The MSCI Pacific Index returned 0.7% in the week to 18 July, as markets proved resilient to heightened geopolitical risks.
Japan’s TOPIX was up 0.6%. The Japanese government raised its assessment of the economy for the first time in six months, stating that personal spending was showing signs of recovery following April’s sales tax increase.
The Japanese government’s announcement followed the Bank of Japan’s (BoJ’s) two-day monetary policy meeting, in which the central bank decided to maintain its accommodative monetary policy framework, with governor Haruhiko Kuroda predicting inflation to accelerate in the second half of this year. However, the BoJ cut its economic growth forecast for this fiscal year to 1% from 1.1%, due to ongoing weakness in exports.
Hong Kong’s Hang Seng was up 1.0%, lifted by better-than-expected economic growth data out of China. Property stocks traded higher on expectations that China will loosen its housing market policy after home prices fell in June.
Australia’s All Ordinaries rose 0.8%, while Singapore’s Straits Times was up 0.5%. Singapore’s exports fell in June from a year ago, due to weakness in electronics shipments—a key element of the country’s exports.
Wall Street overcame a spike in geopolitical-induced volatility to end the week of 12-18 July higher. The Dow Jones was up 0.9%, the S&P 500 rose 0.5% and the NASDAQ gained 0.4%.
The S&P 500 suffered its biggest single-day loss since April on Thursday following reports that a Malaysia Airlines passenger jet had been shot down in eastern Ukraine. Uncertainty over the geopolitical consequences of the tragedy caused a sharp drop in share prices and a broad move into the safety of government bonds.
Nevertheless, Wall Street’s return to calm at the end of the week suggests investors believe geopolitical risk—although currently elevated—remains contained. Therefore, despite the potential for events in Ukraine, or in the Middle East (last week saw an escalation of Israeli operations in Gaza), to cause bouts of market volatility, share prices continue to be buoyed by positive news on the outlook for economic growth and corporate profits.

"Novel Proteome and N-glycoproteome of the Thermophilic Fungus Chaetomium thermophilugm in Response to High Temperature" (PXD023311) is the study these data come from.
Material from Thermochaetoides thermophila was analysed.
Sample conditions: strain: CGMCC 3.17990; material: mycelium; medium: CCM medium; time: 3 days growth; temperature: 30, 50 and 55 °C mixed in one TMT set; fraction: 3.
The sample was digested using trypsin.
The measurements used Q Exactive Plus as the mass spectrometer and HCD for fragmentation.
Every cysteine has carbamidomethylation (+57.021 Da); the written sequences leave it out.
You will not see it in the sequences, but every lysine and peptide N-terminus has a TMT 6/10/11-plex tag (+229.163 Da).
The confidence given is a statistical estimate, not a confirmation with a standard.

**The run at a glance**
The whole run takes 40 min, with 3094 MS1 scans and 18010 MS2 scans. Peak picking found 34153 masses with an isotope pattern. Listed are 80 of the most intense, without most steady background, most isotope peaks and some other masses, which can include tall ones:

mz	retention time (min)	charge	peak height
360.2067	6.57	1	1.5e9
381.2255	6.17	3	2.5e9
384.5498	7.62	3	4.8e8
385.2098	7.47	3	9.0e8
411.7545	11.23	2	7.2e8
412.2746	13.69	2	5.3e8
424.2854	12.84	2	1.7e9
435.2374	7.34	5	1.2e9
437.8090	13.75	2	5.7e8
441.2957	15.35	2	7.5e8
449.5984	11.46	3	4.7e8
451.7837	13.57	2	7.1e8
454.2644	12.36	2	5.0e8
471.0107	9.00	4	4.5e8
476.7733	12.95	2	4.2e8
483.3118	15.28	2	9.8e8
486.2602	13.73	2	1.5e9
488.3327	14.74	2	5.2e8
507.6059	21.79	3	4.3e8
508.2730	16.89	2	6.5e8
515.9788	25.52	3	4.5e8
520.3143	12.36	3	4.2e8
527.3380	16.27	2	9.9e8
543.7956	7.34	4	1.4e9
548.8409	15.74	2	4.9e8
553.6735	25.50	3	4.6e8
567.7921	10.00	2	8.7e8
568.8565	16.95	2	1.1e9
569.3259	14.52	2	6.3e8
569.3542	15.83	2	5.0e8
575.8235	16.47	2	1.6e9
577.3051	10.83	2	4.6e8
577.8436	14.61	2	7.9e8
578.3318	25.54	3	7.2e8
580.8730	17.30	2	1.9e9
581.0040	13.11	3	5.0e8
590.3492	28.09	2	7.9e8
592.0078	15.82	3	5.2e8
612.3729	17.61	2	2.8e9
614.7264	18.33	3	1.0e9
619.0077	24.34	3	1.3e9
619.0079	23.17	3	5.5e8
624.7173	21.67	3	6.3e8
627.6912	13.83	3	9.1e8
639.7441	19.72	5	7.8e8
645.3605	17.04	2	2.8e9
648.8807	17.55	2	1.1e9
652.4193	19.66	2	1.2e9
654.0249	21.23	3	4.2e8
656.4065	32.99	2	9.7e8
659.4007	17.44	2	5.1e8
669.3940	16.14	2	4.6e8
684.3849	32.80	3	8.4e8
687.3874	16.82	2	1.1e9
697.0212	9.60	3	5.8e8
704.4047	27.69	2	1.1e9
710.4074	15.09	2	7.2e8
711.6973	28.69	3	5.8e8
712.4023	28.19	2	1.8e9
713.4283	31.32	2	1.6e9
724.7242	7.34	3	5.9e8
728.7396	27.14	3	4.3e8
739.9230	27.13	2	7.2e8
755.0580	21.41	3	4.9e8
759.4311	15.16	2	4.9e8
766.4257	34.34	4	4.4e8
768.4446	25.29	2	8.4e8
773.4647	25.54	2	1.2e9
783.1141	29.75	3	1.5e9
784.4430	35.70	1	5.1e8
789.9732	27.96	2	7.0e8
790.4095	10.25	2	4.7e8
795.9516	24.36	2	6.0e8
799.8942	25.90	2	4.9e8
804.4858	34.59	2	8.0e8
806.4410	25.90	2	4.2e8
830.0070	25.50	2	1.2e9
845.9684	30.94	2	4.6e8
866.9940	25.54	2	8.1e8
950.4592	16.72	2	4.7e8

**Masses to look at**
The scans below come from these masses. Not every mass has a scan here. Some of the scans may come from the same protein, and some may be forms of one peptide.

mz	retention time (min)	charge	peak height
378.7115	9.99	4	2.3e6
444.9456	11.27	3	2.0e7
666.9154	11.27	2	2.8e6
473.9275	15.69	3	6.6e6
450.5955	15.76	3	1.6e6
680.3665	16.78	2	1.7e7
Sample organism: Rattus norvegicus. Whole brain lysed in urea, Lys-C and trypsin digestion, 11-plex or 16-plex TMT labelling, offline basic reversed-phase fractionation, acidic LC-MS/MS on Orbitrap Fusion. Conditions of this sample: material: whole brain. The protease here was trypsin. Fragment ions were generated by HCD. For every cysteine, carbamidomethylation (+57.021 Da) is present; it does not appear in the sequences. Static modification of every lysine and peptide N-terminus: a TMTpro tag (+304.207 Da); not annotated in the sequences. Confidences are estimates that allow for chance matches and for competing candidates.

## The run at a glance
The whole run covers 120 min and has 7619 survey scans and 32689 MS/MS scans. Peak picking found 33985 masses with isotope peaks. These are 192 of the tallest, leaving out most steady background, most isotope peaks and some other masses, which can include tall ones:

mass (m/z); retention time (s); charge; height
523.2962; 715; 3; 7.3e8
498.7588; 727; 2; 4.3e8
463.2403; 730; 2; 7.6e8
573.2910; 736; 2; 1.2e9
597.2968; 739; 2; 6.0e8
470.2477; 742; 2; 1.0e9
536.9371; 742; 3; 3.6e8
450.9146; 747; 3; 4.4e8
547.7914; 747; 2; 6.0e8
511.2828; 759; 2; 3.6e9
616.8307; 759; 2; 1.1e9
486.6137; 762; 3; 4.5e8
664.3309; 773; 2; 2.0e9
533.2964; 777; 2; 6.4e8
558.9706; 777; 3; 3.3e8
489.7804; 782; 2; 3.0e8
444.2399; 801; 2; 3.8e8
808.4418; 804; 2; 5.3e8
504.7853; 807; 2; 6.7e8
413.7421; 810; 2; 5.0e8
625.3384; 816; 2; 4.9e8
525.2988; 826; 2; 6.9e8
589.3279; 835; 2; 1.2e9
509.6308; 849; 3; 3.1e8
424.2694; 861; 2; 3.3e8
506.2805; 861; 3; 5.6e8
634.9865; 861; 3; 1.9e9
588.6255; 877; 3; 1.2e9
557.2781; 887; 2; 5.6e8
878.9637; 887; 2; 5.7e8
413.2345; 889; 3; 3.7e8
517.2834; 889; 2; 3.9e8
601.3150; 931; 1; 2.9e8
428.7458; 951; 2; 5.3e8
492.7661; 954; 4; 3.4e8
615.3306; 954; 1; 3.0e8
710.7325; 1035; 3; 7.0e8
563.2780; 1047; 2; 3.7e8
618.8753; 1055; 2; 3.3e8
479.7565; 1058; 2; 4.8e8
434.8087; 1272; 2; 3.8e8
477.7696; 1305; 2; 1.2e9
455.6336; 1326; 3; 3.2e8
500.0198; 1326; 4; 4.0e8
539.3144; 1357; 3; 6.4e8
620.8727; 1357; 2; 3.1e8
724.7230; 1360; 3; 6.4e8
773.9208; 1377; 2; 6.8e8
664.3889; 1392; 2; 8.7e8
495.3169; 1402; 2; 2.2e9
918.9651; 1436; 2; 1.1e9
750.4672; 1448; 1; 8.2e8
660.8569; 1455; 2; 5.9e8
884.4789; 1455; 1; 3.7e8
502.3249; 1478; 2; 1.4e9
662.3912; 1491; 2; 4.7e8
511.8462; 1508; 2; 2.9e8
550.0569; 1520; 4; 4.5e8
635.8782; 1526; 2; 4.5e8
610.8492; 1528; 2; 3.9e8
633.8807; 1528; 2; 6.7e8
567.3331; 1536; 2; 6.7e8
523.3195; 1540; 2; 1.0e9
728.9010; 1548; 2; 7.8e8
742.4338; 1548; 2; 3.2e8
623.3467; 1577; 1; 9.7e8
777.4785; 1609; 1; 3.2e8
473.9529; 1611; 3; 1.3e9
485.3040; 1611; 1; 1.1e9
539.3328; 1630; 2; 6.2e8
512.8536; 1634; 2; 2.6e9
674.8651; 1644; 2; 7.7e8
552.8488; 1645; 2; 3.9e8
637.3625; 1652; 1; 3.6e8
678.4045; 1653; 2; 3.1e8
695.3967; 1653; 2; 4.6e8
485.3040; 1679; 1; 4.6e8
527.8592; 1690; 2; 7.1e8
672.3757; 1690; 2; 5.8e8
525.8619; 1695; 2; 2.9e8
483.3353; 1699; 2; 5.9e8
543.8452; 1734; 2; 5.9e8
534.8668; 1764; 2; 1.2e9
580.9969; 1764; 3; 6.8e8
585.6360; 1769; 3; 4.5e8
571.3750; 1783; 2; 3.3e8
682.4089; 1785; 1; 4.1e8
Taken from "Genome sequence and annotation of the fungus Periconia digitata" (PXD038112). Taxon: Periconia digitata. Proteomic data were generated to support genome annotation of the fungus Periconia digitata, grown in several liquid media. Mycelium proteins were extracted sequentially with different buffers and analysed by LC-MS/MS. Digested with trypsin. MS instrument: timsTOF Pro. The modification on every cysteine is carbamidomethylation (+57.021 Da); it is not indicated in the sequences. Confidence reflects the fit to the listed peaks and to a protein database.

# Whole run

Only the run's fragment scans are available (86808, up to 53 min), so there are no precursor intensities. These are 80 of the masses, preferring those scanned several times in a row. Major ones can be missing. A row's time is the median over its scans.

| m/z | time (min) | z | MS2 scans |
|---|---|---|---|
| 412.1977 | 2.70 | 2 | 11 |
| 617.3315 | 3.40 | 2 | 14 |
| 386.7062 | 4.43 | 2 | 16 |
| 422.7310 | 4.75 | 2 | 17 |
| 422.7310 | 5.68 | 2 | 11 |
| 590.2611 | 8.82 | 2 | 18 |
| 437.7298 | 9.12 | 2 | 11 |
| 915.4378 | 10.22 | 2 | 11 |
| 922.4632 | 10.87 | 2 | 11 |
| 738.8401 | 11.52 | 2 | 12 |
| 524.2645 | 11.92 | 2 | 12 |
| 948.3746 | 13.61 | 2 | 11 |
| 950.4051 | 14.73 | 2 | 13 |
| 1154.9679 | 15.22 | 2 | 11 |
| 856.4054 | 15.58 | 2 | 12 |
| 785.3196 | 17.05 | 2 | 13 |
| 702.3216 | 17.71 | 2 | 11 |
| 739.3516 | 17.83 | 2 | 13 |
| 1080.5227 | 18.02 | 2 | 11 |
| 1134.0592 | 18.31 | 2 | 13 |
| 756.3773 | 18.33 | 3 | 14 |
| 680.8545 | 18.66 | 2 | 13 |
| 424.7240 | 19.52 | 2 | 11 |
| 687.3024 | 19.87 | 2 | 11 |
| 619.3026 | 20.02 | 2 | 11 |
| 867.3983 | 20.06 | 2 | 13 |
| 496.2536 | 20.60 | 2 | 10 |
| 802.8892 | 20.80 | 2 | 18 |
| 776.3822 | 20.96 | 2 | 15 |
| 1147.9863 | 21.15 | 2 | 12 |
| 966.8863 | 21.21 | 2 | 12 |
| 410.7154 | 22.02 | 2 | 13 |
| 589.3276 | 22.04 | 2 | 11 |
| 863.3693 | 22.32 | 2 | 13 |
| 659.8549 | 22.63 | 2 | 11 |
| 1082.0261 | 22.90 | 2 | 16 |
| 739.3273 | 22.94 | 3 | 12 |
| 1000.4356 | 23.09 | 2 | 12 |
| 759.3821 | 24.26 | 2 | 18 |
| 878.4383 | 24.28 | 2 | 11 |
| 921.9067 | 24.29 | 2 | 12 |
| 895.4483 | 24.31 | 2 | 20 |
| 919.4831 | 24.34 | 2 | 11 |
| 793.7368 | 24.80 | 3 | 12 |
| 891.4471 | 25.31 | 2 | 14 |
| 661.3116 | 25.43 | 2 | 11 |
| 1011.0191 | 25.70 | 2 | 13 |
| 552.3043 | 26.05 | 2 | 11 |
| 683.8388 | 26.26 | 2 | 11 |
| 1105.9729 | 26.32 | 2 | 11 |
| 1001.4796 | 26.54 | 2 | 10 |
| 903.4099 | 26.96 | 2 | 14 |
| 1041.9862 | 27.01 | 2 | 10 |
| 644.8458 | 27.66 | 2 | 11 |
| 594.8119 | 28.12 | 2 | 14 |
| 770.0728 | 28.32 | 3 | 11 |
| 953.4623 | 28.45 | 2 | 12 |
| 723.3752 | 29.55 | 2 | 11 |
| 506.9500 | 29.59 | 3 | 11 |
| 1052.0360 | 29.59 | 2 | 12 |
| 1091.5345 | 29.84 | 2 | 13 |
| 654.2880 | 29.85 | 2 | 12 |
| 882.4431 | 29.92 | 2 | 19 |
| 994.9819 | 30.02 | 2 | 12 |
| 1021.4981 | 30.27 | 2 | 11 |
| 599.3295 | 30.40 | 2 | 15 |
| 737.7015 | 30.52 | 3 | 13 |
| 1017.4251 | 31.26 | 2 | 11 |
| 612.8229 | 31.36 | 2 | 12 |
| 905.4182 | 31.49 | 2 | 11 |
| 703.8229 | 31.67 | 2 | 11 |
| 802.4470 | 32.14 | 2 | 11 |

On the economic front, the main event of the week was Janet Yellen’s half-yearly testimony to Congress. The Federal Reserve chairwoman indicated that US interest rates could rise sooner than the market expects if the labour market continues to recover at its current rate. The latest jobless claims data pointed to an ongoing improvement, with the number of Americans registering for unemployment benefit for the first time falling by 3,000 to 302,000 in the week ending 12 July.
Other data releases in the week also pointed to a modest strengthening in the economic backdrop. The latest monthly survey by the National Association of Home Builders suggested that the improving labour market was leading to greater demand for new housing, with optimism among house builders at its highest level since January. Meanwhile, surveys of manufacturing activity in the Philadelphia and New York areas both recorded strong increases for July.
The second-quarter corporate earnings season has also got off to a strong start, providing a further boost to market sentiment. At the end of the week, with 82 out of the 500 companies listed on the S&P 500 Index having reported profits for the three-month period between April and July, 77% of these reports were better than expected according to Bloomberg.
Importantly, the growth in earnings is being supported by stronger sales, as well as by cost controls and price rises. Company managements have also been relatively sanguine on the outlook for future profitability. Share prices have started to look more expensive compared to corporate earnings following strong gains since 2013, so evidence of a pickup in sales is welcome and—if sustained—should be positive for the market going forward.
Eurozone stock markets stabilised in the week ending 18 July, with the MSCI Europe Index returning 0.7%. Among the major markets, Sweden’s OMX Stockholm 30 climbed 1.8% and the UK’s FTSE 100 was up 0.9%, while Germany’s DAX, Italy’s FTSE MIB and Switzerland’s SPI each gained 0.6%. The French CAC 40 rose 0.4%, but Spain’s IBEX 35 lagged slightly, down 0.1% for the week.
Positive returns came despite investor sentiment towards Europe souring somewhat in recent weeks, thanks to a number of headwinds, including eurozone bank stress tests, a missed debt payment from Portuguese banking group Banco Espirito Santo, disappointing growth data and renewed geopolitical concerns in Ukraine, following the shooting down of a Malaysia Airlines passenger jet in eastern Ukraine.